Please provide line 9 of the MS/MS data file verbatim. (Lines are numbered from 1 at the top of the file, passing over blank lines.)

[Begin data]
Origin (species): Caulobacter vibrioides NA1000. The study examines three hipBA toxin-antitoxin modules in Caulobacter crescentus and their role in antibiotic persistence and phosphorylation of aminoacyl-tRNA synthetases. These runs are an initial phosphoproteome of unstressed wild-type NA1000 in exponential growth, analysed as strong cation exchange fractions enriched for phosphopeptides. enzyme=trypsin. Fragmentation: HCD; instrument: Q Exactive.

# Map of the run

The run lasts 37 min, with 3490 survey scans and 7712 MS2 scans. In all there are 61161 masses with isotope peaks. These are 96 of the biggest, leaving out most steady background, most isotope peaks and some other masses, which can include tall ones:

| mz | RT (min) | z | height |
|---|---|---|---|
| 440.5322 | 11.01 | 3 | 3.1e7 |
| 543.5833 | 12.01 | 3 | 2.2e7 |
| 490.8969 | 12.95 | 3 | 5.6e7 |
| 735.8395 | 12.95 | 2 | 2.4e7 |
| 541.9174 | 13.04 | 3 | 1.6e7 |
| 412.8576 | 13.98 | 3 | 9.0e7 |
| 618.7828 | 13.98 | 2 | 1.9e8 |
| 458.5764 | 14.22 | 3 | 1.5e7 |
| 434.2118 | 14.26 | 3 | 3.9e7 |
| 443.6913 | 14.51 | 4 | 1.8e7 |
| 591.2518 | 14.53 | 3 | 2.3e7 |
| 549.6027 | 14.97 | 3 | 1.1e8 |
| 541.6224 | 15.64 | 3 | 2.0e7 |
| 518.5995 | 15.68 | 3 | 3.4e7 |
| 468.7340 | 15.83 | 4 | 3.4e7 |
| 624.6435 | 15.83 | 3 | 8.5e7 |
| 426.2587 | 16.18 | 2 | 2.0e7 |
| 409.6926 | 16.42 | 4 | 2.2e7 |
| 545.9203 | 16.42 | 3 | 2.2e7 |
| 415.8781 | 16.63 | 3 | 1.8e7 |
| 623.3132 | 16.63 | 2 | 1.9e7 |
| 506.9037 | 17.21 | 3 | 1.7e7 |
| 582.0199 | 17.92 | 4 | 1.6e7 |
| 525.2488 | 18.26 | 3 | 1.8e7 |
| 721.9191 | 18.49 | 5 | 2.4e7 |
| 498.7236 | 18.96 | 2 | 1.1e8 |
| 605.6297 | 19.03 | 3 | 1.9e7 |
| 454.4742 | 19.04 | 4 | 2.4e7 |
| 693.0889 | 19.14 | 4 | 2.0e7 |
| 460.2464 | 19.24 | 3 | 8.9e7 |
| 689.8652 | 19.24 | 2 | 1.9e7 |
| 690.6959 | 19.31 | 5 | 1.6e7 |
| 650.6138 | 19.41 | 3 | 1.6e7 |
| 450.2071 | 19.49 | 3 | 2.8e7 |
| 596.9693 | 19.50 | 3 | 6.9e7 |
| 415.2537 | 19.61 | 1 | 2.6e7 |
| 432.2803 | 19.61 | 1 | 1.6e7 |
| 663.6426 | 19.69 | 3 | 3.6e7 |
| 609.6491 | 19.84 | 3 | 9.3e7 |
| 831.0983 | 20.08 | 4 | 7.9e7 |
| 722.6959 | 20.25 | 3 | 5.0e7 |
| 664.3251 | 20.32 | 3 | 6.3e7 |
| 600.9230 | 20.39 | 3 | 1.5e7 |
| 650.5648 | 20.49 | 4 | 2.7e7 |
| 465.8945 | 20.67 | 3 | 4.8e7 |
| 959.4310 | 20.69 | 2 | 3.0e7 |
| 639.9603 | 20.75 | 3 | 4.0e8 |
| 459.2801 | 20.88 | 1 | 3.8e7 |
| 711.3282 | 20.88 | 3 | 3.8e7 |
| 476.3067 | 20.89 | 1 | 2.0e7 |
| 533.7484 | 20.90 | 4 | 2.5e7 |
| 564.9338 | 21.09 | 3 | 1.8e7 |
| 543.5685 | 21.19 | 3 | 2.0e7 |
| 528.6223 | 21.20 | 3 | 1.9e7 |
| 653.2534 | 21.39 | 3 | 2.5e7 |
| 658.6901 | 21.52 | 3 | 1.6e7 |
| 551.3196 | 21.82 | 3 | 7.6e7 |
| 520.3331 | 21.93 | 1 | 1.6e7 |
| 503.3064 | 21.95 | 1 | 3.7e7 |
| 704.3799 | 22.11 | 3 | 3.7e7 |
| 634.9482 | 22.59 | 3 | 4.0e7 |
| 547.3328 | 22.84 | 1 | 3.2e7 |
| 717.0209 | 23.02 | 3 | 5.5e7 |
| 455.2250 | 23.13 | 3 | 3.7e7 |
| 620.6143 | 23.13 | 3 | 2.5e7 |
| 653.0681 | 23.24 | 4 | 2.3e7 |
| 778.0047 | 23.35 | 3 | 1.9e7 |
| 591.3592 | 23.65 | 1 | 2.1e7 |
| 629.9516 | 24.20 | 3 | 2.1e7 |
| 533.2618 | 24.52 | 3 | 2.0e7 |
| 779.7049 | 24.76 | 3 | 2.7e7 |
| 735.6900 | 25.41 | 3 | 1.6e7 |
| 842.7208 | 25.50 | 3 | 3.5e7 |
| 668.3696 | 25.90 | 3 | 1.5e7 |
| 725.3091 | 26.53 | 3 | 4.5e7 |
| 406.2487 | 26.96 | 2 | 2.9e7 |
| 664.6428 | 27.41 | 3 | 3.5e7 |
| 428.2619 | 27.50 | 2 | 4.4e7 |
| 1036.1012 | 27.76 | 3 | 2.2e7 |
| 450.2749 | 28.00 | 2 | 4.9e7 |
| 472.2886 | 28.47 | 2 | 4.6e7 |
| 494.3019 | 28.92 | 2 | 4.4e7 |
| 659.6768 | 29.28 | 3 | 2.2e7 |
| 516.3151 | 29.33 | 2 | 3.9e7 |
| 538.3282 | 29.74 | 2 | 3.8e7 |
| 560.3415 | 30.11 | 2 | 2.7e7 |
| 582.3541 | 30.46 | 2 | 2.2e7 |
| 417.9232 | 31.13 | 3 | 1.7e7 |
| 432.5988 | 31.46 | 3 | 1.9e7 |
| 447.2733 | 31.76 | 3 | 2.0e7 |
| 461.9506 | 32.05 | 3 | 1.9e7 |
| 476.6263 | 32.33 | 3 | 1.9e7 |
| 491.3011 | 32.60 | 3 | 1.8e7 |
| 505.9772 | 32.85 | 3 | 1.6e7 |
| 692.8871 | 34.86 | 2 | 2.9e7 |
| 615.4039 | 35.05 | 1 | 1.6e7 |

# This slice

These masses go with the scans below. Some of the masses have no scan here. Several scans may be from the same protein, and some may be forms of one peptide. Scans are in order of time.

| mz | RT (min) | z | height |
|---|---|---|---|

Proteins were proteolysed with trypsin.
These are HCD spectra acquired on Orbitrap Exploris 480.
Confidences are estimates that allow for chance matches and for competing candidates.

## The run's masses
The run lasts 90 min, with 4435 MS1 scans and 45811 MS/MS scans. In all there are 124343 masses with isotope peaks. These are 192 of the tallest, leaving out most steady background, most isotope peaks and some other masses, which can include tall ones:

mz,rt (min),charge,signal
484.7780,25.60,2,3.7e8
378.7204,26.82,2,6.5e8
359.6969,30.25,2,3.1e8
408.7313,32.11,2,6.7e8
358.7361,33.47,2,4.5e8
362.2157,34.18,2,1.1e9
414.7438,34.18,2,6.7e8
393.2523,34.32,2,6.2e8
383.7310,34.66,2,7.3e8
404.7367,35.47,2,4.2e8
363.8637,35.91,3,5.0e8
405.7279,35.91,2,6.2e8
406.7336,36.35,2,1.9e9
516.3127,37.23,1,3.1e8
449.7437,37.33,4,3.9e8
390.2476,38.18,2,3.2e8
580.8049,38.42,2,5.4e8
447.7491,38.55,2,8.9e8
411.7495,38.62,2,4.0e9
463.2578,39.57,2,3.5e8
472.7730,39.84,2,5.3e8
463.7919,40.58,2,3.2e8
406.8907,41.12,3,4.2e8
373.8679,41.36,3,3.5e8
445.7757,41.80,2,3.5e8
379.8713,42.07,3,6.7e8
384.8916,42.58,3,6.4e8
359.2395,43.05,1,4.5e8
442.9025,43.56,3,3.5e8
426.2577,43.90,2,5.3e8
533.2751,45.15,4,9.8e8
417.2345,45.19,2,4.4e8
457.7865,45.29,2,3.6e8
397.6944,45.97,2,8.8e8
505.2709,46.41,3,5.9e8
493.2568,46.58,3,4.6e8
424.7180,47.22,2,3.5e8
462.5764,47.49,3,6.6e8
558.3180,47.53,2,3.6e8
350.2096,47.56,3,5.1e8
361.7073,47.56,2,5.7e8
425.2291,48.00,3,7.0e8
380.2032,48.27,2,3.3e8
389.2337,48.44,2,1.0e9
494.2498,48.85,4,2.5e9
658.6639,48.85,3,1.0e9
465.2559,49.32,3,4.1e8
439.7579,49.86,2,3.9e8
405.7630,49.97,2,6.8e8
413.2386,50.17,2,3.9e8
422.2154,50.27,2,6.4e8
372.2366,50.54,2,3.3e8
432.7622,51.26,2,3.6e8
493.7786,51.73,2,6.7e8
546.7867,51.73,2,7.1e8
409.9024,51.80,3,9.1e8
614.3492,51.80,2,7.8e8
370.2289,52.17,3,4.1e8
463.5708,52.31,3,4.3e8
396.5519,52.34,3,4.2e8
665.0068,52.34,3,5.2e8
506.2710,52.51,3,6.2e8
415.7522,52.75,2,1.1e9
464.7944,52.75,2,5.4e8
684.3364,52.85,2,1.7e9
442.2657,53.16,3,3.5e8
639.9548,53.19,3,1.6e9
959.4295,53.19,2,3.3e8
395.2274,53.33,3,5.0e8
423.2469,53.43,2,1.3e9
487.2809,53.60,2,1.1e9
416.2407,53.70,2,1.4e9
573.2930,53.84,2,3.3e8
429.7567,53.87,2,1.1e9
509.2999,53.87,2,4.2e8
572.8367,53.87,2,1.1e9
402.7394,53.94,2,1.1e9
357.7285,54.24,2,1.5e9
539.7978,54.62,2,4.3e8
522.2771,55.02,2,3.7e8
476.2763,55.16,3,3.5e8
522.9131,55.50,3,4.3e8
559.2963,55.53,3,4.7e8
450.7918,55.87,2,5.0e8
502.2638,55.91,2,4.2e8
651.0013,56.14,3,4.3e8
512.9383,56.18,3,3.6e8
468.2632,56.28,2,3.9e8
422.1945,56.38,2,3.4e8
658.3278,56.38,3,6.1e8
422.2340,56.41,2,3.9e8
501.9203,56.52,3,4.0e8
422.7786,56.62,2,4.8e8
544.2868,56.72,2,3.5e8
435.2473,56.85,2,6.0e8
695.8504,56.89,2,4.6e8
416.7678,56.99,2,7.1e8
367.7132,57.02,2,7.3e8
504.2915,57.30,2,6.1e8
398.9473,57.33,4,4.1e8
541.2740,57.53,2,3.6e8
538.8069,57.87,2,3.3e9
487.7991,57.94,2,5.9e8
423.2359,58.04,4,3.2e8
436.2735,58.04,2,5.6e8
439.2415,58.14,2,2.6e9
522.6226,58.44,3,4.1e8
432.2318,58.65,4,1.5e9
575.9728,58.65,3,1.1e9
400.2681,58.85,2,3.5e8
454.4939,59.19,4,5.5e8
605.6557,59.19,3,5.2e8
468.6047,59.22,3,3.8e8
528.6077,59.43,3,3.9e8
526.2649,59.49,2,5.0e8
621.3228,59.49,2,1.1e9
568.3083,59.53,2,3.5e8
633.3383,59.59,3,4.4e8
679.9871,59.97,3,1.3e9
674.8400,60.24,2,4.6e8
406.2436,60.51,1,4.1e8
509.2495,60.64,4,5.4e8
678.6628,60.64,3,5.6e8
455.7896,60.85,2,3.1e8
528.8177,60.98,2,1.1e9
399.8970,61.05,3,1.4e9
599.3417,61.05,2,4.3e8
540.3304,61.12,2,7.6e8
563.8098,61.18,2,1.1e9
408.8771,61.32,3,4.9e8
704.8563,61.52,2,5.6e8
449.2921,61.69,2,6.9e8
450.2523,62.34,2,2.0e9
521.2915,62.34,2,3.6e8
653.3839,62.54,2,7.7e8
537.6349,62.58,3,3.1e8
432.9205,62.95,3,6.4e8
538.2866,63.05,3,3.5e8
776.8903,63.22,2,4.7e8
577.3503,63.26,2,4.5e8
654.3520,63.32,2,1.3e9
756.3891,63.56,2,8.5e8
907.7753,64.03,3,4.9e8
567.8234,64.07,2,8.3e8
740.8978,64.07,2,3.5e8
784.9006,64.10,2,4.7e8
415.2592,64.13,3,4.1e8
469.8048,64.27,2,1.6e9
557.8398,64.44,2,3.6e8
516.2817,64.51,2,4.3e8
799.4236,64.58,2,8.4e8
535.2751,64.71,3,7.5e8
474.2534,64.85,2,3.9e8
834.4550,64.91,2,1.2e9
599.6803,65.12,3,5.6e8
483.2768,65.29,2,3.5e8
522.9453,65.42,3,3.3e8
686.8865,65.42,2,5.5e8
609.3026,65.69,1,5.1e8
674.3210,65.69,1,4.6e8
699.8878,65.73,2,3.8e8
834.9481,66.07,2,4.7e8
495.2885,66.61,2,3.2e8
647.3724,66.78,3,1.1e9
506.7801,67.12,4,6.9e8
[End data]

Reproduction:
| 735.8395 | 12.95 | 2 | 2.4e7 |